Here we go again with an all-too-familiar story in collegiate athletics. This time gun violence has touched the life of an up-and-coming sprinter from University of Southern California.
Bryshon Nellum was shot in the leg three times at 2 a.m. after attending a Halloween party. According to the Associated Press:
"He was walking out to his car and group of guys in a car pulled up next to him and yelled some sort of gang-affiliated name and shot him," said police officer Sam Park. Nellum was shot three times in the left thigh and hamstring.” Park said, “No arrests had been made by Saturday and it was unclear whether Nellum knew his attackers.”
At this time, it is unclear whether Nellum will be able to resume his track career. In shooting Nellum, the assailants not only disrupted a life, but may have robbed track and field of one of its rising superstars. Nellum’s high school career was noted by experts in the sport, many of whom predicted that he had a good shot at a professional 400-meter career on par with LaShawn Merritt and Jeremy Wariner.
The words are always the same in this kind of situation: Unfortunate, upsetting, maddening.
Athletes at all levels – high school, college and the professional ranks – are perpetuating or finding themselves victims of violence at an increasingly alarming rate. What makes this even more upsetting is that when most people hear that an athlete was shot in the wee hours after a party they don’t wonder about his race . Most don’t want to admit that, for the most part, we are talking about African American athletes.
Here is a brief roll call of athletes involved in violence or that have been a victim of violence: Joey Porter, Jason Williams, Adam “Pacman” Jones, Sean Taylor, Darrent Williams. There are more – and new names are being added to the list with depressing regularity.
As an African-American and former athlete myself, I find it sickening to read about the seemingly endless violence and murders affecting young African-American athletes.
The logical question is why this continues at such a startling rate – and what can be done to curtail it. The next question is why African-American athletes find themselves disproportionately involved in violence. I’m not looking to blame the victim, I just think that this issue needs to be explored, discussed and addressed head on.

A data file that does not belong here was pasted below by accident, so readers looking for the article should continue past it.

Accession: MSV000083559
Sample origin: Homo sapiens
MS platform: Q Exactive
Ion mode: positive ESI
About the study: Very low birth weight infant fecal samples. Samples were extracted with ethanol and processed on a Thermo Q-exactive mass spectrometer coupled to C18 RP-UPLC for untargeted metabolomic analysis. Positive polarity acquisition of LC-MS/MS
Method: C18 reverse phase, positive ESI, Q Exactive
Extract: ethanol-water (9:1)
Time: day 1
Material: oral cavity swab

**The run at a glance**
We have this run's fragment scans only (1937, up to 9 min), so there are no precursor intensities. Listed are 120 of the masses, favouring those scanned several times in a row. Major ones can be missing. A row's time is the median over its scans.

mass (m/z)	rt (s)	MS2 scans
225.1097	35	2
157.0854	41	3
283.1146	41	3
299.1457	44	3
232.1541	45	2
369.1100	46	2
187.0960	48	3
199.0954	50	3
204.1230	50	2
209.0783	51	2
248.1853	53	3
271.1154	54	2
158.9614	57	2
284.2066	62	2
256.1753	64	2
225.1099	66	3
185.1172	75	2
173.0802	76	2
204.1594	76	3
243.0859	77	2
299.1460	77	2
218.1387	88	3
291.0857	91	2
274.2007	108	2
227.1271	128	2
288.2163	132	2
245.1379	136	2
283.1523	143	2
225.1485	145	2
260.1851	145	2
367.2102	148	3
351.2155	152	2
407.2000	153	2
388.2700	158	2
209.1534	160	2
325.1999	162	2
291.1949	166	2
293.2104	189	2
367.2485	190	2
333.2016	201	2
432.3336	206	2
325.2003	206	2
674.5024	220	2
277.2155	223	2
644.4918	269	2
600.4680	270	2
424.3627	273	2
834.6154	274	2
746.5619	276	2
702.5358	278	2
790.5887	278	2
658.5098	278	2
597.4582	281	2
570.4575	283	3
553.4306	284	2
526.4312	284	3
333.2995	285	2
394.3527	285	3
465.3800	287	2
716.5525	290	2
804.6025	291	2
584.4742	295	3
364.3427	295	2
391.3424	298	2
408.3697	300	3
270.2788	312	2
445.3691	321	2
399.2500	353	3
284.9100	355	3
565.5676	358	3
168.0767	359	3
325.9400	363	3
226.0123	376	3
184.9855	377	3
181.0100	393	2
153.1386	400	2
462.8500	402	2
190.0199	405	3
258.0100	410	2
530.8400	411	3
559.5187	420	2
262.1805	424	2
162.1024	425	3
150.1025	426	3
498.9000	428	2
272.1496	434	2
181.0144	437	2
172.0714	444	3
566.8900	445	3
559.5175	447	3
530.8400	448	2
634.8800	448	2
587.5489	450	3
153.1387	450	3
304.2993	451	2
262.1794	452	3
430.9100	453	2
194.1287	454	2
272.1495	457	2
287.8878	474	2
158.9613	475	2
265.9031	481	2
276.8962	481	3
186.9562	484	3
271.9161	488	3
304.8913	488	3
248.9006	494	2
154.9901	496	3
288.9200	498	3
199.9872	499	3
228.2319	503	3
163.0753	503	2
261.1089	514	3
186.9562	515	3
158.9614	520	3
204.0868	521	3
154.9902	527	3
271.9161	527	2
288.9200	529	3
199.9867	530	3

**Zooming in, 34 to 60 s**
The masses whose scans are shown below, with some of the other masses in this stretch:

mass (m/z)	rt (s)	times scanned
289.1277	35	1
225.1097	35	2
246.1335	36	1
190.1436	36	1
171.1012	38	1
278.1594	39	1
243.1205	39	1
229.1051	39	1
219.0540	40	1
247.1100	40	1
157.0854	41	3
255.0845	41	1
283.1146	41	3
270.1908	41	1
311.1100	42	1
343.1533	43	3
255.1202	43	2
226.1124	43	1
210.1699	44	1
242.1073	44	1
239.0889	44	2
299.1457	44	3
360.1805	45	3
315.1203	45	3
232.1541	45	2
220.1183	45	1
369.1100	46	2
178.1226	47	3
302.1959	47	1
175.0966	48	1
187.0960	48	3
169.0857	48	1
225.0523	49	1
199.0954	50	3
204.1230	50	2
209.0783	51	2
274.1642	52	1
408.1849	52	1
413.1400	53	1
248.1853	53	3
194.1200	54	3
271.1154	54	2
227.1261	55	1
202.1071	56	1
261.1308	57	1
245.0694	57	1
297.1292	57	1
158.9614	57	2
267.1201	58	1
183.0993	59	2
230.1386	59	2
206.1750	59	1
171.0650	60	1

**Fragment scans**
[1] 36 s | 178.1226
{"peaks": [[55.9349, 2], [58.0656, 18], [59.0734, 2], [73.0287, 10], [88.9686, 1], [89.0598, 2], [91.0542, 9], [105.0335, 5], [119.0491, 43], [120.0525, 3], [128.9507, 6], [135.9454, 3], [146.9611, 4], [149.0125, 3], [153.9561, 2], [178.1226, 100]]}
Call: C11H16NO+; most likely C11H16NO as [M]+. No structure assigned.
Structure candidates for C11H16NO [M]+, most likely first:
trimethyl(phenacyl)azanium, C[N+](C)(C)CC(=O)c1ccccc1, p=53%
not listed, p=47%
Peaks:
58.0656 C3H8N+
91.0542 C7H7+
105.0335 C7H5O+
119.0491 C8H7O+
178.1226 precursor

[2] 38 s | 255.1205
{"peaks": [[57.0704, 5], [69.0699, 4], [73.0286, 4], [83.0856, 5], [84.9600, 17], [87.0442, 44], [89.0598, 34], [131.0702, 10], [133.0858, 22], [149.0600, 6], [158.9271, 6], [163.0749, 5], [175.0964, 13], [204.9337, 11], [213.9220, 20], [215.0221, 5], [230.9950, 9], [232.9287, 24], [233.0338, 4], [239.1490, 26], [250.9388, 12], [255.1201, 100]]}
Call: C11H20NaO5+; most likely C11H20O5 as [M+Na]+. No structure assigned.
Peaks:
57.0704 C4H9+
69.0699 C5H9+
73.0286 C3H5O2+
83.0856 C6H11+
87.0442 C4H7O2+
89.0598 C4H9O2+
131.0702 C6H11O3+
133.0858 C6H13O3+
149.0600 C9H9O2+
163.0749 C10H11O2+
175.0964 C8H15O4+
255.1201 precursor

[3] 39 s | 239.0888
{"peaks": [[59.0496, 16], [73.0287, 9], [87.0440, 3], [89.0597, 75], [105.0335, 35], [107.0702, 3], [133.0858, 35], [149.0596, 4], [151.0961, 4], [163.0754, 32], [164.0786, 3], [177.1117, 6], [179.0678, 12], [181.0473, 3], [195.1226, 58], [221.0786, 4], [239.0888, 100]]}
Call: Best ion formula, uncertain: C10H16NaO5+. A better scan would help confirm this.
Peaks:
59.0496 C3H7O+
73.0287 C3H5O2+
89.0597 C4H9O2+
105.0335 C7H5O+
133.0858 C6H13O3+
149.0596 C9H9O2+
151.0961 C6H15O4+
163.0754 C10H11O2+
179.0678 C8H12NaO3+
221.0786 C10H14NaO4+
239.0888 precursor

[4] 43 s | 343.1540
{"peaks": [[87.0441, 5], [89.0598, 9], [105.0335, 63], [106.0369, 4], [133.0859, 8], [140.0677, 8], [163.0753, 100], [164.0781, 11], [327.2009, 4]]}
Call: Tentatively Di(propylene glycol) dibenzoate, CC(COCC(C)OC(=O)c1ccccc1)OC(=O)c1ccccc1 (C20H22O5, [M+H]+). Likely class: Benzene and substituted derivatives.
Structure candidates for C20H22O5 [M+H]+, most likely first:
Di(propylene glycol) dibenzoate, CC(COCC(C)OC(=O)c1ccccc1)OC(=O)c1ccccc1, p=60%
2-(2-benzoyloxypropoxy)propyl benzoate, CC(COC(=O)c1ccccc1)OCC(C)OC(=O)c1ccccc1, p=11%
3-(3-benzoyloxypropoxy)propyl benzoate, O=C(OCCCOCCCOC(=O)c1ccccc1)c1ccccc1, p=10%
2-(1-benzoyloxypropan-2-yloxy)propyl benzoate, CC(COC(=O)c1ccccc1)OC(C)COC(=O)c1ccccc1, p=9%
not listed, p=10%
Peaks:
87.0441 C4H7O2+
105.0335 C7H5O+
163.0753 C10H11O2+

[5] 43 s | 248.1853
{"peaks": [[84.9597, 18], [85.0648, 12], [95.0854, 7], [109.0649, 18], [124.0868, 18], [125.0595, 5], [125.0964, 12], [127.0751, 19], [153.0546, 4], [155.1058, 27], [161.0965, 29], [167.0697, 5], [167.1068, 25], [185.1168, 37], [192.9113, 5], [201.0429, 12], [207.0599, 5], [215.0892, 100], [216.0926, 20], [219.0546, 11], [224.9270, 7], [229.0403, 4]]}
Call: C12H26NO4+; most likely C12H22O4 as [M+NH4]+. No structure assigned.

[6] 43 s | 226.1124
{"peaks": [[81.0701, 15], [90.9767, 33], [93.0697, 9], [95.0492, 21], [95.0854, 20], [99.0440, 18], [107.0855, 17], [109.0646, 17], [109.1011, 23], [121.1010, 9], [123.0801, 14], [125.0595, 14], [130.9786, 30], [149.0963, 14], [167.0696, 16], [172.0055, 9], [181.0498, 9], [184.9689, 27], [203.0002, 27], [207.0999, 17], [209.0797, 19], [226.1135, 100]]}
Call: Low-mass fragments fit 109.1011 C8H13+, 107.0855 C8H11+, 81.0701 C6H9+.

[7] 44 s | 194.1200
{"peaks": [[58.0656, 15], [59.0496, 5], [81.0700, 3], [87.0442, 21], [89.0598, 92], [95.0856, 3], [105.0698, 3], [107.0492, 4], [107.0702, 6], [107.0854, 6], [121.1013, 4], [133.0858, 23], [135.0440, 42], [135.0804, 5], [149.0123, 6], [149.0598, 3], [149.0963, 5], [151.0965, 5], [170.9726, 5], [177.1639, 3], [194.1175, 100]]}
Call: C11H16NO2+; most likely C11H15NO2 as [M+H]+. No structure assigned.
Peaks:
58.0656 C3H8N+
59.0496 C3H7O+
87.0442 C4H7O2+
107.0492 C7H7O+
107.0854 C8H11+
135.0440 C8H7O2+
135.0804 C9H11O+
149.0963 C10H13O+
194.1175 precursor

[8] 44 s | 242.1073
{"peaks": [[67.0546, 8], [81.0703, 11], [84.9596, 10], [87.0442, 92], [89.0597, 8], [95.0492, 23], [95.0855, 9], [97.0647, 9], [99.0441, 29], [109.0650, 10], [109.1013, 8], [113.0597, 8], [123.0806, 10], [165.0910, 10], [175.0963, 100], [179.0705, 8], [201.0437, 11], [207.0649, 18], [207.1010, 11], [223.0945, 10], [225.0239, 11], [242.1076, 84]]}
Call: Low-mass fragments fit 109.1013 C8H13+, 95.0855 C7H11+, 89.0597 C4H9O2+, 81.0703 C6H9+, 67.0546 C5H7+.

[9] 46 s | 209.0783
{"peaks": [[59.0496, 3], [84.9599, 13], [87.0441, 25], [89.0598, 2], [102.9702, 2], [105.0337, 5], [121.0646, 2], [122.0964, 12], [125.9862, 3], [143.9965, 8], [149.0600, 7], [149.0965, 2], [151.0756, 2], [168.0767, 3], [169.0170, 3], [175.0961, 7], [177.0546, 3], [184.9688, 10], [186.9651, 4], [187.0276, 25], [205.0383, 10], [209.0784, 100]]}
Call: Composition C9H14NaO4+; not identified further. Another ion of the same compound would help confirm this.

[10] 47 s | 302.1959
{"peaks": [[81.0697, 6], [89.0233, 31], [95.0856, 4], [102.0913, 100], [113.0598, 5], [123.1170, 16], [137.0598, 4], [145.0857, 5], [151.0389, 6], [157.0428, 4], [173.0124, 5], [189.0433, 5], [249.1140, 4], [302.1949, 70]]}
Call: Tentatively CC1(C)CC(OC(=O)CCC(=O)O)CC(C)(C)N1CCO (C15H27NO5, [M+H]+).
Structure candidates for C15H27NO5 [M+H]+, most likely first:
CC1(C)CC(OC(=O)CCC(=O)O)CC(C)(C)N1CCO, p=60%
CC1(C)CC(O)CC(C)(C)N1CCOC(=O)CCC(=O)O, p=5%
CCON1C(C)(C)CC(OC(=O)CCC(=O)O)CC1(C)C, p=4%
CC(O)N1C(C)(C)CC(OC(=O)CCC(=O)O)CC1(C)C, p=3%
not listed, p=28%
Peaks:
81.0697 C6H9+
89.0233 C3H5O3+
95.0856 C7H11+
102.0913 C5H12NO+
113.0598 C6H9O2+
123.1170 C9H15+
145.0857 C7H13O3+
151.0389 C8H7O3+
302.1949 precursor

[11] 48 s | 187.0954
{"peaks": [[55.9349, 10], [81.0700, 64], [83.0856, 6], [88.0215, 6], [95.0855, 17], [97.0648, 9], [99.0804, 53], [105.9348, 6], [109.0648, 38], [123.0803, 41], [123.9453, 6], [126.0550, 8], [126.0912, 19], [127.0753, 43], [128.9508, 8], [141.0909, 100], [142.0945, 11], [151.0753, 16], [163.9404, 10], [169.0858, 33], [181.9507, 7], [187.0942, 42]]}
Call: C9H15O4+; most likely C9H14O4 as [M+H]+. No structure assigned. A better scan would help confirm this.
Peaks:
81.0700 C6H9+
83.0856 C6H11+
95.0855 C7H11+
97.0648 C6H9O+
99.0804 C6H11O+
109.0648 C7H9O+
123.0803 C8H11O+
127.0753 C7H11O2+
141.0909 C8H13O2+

Well, athletes of all ethnicities at some point in their careers go out and have a good time. On the face of things, there’s nothing wrong with this. Should it be that different from an accountant out to blow off some steam on a Friday night?
Unfortunately, under the surface, there exists a culture that glorifies violence and danger in many of the venues that these athletes choose. “Kickin it” with homies from the block that might have ties to the street game is alluring and dangerous -- and may seem to help these athletes maintain their “street cred” off the field.
Athletes often quickly find themselves in a tense environment – competing for women and becoming a potential target for others trying to prove something. After a few drinks, tempers may flare, punches get thrown and weapons are brought into the mix.
Adding to the situation is that African Americans typically socialize in environments that blur economic or class lines. A decent number of African-Americas are the first members of their families to graduate from college or land an attractive career. By leaving the neighborhood, they may return to face a certain stigma or may feel to overcompensate to “fit in” with their old friends.
What are the choices? To run the risk of having their ethnicity challenged because they went off to school. This accomplishment may make them perceived as being “too good” to hang out with very people they grew up with – some of whom have taken markedly different directions with their lives.
Unfortunately, the athletes and scholars that we send off to school often find themselves without a support system when they return home – or even on some college campuses. This is one of the first places that we, as a society, fall down. Millions of words have been written about the challenges African-Americans face when they excel at something, but it’s time to do more than write about it. When we don’t support these people, an atmosphere ripe for violence grows. Athletes bear the brunt of this because they are more exposed and often celebrated.
While the questions around why this violence continues are simple, the answers are not. It’s a complex issue that will not go away without some serious dialogue. I don’t have the answers, but it’s time to start asking the questions more loudly, forcing our communities to ensure that more African-American athletes are given room to succeed without the threat of violence, murder and destruction.Jay Hicks for Prerace Jitters.